DOH: Latest dairy discharge was 3.5 million gallons

  • A state Department of Health inspector navigates a gulch in February where wastewater from Big Island Dairy cows polluted the environment. (Hawaii Department of Health/Courtesy photo)

HILO — Another 3.5 million gallons of stormwater mixed with wastewater were discharged from Big Island Dairy between Monday and Wednesday, state Department of Health officials confirmed.

“Of the 3.5 million gallons, they estimate 85-90 percent was stormwater, with the balance being wastewater,” DOH spokeswoman Janice Okubo said.


The dairy notified the DOH on Monday about the discharge, which was a controlled release.

Big Island Dairy owners in November said they would discontinue dairy and milk processing operations at the facility, which has been owned by Steve and Derek Whitesides since 2011 and is located on land leased from the state.

The dairy and the DOH entered into an agreement at the end of March that addressed numerous discharges of wastewater containing manure from the dairy into state waters during the past two years.

According to the timeline outlined in that agreement, free stall pens were supposed to be scraped, washed and flushed throughout March, April and May, after which transfer pipes to the wastewater lagoons were to be flushed with clean water.

“The cleaning required by the (agreement) did not cause the discharge and in fact likely reduced the amount of wastewater generated and subsequently discharged,” Okubo said. “The dairy is ahead of scheduled for the removal of cows and disconnecting of the waste water system.”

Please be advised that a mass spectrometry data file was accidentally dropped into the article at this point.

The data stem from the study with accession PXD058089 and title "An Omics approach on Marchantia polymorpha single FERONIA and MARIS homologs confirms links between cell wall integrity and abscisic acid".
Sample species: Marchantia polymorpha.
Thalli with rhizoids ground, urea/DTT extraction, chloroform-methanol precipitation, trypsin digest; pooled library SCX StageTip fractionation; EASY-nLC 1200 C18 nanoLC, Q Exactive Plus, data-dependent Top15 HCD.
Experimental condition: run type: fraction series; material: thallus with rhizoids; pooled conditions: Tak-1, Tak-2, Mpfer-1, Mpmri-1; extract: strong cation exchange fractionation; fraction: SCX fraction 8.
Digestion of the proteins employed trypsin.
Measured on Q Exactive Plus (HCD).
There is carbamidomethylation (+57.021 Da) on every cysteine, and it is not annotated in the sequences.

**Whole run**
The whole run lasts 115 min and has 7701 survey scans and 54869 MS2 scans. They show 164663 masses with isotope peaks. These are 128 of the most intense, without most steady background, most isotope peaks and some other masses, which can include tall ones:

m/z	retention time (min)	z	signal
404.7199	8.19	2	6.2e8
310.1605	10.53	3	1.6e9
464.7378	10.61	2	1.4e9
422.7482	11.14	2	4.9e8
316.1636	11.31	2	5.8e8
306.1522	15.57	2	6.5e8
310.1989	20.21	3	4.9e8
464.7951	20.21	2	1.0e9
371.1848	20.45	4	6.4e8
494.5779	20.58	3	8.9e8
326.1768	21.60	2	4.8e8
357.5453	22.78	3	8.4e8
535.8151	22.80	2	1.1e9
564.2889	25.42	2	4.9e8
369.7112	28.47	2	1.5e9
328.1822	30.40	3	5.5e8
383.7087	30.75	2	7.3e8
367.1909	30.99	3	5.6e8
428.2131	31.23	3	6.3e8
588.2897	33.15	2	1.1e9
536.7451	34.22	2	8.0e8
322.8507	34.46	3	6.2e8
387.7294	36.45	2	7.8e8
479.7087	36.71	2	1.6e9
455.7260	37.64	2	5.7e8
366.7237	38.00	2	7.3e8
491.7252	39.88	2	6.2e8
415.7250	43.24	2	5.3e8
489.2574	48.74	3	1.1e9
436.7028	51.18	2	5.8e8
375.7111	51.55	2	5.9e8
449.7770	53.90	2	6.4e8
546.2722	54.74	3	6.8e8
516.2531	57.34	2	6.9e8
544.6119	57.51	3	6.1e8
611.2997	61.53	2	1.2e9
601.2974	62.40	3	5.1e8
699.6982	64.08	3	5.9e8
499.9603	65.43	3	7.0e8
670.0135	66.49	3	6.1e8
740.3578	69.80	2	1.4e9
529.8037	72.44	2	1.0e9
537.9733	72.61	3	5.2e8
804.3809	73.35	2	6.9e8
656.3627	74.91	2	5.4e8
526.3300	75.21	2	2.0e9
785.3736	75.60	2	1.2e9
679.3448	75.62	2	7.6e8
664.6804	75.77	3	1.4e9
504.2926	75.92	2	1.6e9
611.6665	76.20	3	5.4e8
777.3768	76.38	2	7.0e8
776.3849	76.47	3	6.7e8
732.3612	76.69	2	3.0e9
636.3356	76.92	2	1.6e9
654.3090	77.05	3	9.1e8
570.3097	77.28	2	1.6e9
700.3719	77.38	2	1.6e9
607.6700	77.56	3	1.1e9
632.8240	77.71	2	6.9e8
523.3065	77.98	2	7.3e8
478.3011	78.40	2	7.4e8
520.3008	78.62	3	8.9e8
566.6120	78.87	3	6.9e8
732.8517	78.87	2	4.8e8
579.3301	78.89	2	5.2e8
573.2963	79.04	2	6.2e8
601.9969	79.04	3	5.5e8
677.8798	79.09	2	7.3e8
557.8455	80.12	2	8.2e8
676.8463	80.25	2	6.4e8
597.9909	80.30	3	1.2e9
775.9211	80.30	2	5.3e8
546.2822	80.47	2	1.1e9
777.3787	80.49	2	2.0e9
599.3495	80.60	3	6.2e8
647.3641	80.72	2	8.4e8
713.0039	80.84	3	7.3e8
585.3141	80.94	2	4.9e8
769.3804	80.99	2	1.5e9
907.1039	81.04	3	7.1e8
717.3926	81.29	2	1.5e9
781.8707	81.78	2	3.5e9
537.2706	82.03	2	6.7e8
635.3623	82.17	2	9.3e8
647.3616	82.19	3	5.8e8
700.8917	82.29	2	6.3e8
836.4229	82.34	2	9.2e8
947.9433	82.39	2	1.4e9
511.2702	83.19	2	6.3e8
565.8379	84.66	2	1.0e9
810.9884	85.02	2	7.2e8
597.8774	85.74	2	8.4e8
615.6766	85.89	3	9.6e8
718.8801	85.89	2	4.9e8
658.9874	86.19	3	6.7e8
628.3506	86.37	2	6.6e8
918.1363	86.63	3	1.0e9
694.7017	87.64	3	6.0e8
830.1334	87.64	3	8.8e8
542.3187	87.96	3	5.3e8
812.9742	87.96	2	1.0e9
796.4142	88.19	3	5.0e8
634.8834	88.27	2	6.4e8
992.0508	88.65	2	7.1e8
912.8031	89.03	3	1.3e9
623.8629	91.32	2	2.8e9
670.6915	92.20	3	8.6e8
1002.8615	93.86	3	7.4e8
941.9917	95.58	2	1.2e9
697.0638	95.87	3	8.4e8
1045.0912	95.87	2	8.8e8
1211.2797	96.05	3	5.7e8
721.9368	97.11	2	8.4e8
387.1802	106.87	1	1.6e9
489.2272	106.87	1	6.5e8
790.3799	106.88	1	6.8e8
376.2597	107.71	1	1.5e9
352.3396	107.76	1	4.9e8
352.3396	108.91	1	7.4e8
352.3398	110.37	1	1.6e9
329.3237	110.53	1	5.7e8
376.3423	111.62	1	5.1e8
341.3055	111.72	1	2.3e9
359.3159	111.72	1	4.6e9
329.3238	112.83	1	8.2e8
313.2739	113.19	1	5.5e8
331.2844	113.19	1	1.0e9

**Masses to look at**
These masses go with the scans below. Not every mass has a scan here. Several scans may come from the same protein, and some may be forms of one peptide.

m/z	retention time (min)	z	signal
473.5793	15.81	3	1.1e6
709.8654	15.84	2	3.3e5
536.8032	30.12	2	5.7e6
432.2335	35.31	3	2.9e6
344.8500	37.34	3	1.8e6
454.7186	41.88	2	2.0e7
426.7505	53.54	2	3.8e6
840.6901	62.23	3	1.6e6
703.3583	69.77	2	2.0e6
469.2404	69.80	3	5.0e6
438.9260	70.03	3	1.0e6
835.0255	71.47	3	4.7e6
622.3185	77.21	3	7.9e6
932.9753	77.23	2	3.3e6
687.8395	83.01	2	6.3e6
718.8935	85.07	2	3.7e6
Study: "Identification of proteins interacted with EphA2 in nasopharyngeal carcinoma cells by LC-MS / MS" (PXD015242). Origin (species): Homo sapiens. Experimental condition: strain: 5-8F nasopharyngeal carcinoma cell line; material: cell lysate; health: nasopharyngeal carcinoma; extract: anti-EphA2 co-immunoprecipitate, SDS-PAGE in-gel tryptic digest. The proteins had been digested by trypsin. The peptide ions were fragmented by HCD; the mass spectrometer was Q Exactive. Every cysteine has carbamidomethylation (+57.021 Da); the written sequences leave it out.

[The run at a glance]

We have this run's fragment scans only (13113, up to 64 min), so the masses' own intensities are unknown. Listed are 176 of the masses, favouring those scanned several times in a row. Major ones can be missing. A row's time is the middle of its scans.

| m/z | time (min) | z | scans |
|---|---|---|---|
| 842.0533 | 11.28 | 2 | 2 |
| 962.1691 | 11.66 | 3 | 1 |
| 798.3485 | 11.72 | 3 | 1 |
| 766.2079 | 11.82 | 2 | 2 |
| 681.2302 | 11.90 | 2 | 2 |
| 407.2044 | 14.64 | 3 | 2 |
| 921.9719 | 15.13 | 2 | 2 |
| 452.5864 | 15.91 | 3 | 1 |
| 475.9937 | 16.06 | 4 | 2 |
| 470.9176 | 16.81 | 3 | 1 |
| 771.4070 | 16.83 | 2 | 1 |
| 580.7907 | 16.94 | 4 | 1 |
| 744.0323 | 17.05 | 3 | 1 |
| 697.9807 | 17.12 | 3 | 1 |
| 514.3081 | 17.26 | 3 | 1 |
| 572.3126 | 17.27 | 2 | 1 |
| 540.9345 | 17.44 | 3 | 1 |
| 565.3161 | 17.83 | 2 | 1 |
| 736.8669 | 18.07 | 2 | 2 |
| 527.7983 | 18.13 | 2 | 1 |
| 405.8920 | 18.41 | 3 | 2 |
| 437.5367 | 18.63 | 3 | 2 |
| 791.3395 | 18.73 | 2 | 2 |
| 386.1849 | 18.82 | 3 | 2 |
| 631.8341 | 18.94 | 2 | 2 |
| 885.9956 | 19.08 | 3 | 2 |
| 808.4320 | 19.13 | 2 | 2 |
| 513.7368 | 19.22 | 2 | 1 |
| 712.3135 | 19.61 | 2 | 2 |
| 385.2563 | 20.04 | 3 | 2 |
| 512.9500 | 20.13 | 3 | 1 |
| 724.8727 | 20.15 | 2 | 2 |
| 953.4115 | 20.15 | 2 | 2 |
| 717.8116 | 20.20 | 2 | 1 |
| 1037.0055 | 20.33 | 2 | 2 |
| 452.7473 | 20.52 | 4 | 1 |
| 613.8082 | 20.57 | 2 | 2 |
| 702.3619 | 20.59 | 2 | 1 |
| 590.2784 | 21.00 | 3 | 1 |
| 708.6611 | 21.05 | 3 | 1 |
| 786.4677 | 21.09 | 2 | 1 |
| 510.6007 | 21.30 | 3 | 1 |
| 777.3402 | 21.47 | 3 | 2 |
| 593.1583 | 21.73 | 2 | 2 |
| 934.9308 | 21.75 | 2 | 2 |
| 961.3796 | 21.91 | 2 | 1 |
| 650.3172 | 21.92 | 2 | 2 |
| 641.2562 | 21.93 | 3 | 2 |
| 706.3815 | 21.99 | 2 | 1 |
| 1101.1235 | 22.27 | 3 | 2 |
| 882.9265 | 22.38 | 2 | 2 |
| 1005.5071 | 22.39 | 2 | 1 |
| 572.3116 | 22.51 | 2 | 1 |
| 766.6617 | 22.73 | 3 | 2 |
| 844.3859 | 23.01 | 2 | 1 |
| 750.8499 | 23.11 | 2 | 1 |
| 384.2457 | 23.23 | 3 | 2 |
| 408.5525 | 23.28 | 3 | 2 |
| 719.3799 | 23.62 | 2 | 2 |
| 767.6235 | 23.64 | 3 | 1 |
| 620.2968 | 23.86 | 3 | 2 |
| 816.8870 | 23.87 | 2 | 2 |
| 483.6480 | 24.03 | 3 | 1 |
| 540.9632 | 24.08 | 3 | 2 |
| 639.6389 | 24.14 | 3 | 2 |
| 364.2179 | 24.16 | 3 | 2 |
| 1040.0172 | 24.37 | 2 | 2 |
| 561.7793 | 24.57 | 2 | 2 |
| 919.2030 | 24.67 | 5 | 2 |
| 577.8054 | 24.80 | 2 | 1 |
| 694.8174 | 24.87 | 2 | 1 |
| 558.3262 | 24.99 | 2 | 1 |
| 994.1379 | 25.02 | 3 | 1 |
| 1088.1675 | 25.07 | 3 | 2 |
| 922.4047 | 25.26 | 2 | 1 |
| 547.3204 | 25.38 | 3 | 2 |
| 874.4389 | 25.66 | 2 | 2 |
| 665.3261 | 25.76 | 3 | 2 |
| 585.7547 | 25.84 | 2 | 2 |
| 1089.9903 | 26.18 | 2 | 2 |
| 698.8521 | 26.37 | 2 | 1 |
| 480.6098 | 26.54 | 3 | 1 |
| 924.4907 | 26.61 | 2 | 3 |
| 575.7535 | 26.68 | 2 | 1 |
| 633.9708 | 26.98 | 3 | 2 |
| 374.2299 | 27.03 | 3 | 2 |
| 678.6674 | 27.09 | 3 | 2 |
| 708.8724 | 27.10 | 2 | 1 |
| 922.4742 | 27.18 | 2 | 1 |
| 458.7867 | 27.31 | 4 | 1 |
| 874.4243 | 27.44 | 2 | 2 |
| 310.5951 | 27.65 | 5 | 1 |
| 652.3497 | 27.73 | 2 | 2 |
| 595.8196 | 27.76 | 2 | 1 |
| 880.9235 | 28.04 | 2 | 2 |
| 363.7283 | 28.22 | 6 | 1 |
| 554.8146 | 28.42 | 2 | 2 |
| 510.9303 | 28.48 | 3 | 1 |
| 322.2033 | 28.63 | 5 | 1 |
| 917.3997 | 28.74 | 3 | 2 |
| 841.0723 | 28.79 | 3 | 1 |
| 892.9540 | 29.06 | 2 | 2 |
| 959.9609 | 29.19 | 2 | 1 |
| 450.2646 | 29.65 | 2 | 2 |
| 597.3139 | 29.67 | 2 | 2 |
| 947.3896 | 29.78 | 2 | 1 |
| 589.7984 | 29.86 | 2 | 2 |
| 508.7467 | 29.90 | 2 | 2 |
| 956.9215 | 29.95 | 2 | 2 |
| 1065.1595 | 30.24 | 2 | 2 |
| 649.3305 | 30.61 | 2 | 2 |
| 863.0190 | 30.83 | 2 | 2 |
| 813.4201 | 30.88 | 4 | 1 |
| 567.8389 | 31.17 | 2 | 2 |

Okubo said Big Island Dairy also has conducted the required cleaning and removal activities.

“All timelines are being met,” she said. “There is continued concern that prolonged wet weather will cause additional discharges.”

The agreement also calls for upper and lower wastewater lagoons to be cleared of manure, which is to be agronomically applied to the land.

“Application of the wastewater and manure is only authorized when there are weather conditions that will not cause the manure to run off,” Okubo said. “The dairy is required to hold all wastewater and manure if weather conditions do not allow for safe application.”

Big Island Dairy is required to report when, where and how much wastewater and manure is applied to the land to demonstrate the work is being done in a way that does not lead to discharges into nearby gulches, she explained.

The agreement also stipulates that the dairy is to remove the wastewater lagoons and stabilize and regrade the area if necessary. That work is expected to begin around June or July.

There is, however, a provision that would allow for an exception or waiver to that requirement if another dairy moves in or the state Department of Agriculture, which oversees the land, does not consent to the removal.


“The Department of Agriculture is aware of the requirements of the (agreement), including the provision for the wastewater lagoons to be removed, unless another owner takes possession of the lease,” Okubo said. “Should a new owner take over the property, the new owner would need to determine what changes are required to ensure the safety of the community and compliance with environmental laws based on their planned activities.”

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